Nikkormat EL

This is my first proper Nikon camera. I have Nikon F301 and Nikon F601 cameras already but I cannot consider these ‘proper’ – made from plastic, digital readouts, nearly everything automatic. This Nikkormat EL is metal and manual (although it does have automatic exposure if I want it) even though it is from Nikon’s amateur range.

It is heavy at 780g (my Zenit E is 700g which is my benchmark for 35mm camera weights) which means that it is easier to hold steady

  • lens: Cosina
  • focal length: 28-210mm
  • apertures: 3.5 to 16
  • focus range: 2.5m to infinity plus macro
  • lens fitting: Nikon F mount – pre-AI
  • shutter: metal focal plane
  • speeds: 4 s to 1/1000 s
  • flash: hot shoe plus PC
  • film size: 35mm

The body is die cast aluminium with brass top and base plates. The whole camera is painted black with black leatherette. This camera was made between 1972 and 1976 so this camera is between 44 and 48 years old That is a veritable age for any machine. The Interweb tells me that Nikkormat serial numbers started at 5 000 000 and that 500 000 cameras were made over five years. If we assume that production was even over the five years (not a safe assumption) that would suggest that my camera, serial number 5 208 996, was made in the second year – 1973 – but perhaps 1974.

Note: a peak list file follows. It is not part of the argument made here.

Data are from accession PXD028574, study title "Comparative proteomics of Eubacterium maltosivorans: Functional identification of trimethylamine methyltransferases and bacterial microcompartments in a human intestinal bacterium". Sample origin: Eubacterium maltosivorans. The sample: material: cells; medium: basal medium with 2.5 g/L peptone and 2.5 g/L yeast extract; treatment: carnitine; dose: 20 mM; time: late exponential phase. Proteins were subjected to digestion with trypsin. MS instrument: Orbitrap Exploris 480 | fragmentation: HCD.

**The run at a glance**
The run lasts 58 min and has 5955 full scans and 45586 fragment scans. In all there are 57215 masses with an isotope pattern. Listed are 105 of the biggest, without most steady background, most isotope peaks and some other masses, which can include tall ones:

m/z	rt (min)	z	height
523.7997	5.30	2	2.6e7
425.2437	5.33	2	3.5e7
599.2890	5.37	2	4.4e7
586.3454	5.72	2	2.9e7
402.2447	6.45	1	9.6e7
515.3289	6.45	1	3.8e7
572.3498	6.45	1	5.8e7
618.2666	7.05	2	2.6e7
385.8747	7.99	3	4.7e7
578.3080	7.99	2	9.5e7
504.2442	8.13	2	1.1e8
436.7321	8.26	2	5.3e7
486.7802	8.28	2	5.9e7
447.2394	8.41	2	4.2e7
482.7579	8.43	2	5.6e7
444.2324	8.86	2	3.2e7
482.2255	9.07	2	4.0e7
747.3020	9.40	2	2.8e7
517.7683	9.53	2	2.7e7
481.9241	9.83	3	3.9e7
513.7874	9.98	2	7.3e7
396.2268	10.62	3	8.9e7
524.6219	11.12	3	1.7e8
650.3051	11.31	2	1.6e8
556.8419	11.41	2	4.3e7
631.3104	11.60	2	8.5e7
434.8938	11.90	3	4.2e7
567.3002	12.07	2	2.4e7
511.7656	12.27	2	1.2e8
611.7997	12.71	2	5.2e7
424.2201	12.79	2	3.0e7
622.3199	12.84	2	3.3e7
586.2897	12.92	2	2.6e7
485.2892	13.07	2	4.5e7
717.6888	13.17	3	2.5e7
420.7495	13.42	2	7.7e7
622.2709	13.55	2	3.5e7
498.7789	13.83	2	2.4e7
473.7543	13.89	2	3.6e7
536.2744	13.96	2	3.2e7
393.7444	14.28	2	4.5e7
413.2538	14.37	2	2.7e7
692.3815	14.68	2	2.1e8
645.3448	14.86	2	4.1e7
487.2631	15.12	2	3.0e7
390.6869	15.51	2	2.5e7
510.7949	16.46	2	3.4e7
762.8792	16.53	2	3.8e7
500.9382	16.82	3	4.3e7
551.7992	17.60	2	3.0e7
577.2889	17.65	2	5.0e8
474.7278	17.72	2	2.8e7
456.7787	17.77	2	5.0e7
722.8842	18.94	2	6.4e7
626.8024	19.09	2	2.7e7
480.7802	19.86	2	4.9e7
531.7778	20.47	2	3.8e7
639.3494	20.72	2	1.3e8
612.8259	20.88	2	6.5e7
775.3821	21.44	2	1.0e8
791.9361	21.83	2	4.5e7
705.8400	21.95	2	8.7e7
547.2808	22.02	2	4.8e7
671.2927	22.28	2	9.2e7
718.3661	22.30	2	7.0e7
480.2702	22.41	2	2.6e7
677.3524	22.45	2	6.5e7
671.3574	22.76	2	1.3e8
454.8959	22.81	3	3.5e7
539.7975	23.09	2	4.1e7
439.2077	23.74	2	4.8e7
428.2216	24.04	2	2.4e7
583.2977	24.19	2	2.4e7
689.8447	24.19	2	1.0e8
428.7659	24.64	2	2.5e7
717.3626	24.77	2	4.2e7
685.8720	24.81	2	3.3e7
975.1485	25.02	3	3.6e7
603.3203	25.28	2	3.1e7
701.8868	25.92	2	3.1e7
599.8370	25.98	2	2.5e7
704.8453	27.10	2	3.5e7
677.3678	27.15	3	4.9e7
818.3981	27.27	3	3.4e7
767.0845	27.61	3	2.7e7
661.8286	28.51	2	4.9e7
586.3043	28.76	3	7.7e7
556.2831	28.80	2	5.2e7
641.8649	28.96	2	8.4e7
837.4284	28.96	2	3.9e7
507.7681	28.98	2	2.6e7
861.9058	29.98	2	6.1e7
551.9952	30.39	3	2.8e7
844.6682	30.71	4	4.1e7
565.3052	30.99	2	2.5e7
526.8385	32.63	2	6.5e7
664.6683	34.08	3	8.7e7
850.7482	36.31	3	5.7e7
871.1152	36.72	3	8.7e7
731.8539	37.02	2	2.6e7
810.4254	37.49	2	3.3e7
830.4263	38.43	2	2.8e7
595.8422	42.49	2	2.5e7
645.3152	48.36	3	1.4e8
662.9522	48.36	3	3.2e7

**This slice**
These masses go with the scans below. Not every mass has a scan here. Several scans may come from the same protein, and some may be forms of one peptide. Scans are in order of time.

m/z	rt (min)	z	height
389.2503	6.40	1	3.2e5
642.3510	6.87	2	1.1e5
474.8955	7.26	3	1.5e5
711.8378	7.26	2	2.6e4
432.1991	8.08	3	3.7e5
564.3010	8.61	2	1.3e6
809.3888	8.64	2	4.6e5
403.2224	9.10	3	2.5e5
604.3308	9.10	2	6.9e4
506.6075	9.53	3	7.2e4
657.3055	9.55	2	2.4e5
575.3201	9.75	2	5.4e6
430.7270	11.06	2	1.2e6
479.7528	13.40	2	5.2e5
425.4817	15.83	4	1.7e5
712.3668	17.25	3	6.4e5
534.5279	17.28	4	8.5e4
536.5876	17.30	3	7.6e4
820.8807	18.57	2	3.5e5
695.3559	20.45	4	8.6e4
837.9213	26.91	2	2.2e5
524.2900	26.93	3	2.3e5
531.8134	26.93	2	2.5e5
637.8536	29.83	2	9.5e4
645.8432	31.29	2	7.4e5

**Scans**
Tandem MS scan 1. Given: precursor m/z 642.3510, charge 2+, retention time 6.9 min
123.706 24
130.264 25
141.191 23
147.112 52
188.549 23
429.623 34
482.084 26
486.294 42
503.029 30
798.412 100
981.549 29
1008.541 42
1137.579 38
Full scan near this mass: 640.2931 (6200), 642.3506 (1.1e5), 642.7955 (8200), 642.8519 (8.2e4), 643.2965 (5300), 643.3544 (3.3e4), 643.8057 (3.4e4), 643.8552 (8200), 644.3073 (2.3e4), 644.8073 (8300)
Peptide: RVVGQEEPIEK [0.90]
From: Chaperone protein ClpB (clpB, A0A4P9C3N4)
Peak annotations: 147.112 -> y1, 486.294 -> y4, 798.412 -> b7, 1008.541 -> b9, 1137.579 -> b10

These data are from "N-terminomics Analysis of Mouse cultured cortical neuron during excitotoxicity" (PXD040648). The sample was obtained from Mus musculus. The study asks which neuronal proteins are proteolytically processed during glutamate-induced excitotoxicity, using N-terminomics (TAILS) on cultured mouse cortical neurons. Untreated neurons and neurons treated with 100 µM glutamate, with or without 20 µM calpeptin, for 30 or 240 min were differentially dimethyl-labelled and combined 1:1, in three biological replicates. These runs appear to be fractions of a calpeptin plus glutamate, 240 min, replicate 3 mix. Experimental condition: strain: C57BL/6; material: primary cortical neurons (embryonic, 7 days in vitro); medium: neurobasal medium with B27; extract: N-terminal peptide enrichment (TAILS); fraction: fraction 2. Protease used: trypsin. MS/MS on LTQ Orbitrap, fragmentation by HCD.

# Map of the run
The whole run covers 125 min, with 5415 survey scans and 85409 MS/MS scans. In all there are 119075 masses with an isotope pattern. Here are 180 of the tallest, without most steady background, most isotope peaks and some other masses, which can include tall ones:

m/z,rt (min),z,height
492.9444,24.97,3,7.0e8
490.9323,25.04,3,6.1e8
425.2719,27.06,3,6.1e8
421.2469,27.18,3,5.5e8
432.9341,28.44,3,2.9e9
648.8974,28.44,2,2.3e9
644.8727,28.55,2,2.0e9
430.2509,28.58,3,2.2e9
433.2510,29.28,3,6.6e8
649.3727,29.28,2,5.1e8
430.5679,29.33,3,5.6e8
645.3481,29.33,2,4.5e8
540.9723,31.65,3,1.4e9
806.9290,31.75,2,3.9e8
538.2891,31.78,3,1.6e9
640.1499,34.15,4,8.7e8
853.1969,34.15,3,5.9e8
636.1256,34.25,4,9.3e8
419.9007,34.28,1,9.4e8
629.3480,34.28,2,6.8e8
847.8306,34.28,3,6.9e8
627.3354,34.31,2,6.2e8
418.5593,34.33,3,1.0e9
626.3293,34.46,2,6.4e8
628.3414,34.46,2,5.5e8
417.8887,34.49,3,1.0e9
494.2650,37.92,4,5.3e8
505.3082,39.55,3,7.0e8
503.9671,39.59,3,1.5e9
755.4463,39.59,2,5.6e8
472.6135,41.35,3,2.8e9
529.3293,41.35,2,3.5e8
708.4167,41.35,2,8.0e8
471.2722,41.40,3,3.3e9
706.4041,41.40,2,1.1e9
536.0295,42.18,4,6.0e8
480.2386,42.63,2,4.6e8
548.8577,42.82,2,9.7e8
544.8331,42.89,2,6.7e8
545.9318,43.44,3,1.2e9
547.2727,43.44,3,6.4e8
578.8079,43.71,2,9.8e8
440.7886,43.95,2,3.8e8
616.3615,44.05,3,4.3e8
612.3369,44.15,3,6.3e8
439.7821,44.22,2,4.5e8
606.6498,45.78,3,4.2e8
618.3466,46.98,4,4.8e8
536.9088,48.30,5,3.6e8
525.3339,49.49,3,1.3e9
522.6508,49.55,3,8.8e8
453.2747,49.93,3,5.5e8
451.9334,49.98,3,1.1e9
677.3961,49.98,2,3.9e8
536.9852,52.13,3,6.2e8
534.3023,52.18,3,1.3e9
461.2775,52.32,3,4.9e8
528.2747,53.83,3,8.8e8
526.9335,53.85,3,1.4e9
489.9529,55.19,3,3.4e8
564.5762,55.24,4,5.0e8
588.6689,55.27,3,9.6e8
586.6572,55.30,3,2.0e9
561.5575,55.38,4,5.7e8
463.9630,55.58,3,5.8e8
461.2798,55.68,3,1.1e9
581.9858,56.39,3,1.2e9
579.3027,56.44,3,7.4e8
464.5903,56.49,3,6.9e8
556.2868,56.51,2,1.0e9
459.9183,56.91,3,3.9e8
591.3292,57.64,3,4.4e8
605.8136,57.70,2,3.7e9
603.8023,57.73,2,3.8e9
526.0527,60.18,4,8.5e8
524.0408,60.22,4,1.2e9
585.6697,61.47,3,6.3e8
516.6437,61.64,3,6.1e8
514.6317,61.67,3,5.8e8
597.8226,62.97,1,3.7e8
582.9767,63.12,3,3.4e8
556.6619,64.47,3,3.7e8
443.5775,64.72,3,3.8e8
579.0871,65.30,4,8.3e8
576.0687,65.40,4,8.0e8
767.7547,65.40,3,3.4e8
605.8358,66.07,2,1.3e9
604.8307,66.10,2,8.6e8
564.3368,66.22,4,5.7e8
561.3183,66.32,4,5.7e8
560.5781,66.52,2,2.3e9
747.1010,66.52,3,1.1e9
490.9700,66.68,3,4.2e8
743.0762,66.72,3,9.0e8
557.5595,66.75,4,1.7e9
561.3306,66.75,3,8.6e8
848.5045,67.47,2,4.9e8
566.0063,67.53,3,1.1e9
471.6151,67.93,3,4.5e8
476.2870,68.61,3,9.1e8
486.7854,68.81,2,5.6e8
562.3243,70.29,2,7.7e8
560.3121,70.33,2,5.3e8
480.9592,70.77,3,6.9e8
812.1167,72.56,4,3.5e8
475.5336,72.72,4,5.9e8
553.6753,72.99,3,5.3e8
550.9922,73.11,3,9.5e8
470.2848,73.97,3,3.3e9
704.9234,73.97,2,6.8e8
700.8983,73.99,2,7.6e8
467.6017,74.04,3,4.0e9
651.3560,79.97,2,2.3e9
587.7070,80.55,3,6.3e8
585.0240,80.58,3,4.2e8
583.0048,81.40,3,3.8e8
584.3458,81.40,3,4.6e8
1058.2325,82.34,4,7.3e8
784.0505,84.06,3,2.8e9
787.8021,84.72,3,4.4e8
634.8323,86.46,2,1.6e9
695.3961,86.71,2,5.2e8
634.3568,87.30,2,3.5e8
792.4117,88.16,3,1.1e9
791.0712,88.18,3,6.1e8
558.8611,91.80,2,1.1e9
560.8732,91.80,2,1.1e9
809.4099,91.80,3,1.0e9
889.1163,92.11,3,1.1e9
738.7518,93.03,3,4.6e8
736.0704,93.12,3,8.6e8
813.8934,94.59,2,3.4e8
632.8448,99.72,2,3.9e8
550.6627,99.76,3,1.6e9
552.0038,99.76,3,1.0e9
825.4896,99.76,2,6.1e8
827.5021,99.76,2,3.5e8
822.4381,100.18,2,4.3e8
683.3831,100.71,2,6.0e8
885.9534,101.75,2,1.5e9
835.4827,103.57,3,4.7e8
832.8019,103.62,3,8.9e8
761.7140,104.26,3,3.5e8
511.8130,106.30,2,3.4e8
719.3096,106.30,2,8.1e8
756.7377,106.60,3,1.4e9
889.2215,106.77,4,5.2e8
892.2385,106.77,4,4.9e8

Layout of the camera is pretty much standard for an SLR camera. Most of the controls ar eon the top plate. Starting on the right is the film advance lever. This is brass with a plastic cover on the tip (it is easy to see the materials used due to the wear in the black paint). This film advance lever has two rest positions. When the tip of the lever is flush with the body, the camera electronics are switched off and the shutter release button is locked to prevent accidental exposures.

The second rest position is when the lever is at 30º to the body. At this position, the camera is ready for use – meter is on and shutter release button is unlocked. When advancing the film, the lever moves through 105º (I got the angle from Nikon’s printed manual).There is no ratchet so the lever must be moved in one sweep – 105º is easy enough. After advancing the film, the lever returns to the 30º rest position ready for the next shot. When in the 30º position, there is a red dot revealed on the top plate. I am not sure of the point of this as the lever sticking out is easier to see than the red dot.

In front of the film advance lever is the window to the frame counter. In standard Japanese fashion, this frame counter is reset (to S) when the camera back is opened. S is actually -2 to allow for the wastage of two frames of film to move the film past the part that is fogged when loading the new film. Even numbers are in white, odd numbers are represented by dots. Zero, 20 and 36 are in red – these were the standard lengths of films in the 1970s. Film can be advanced beyond 36 frames but the frame counter will no longer increase.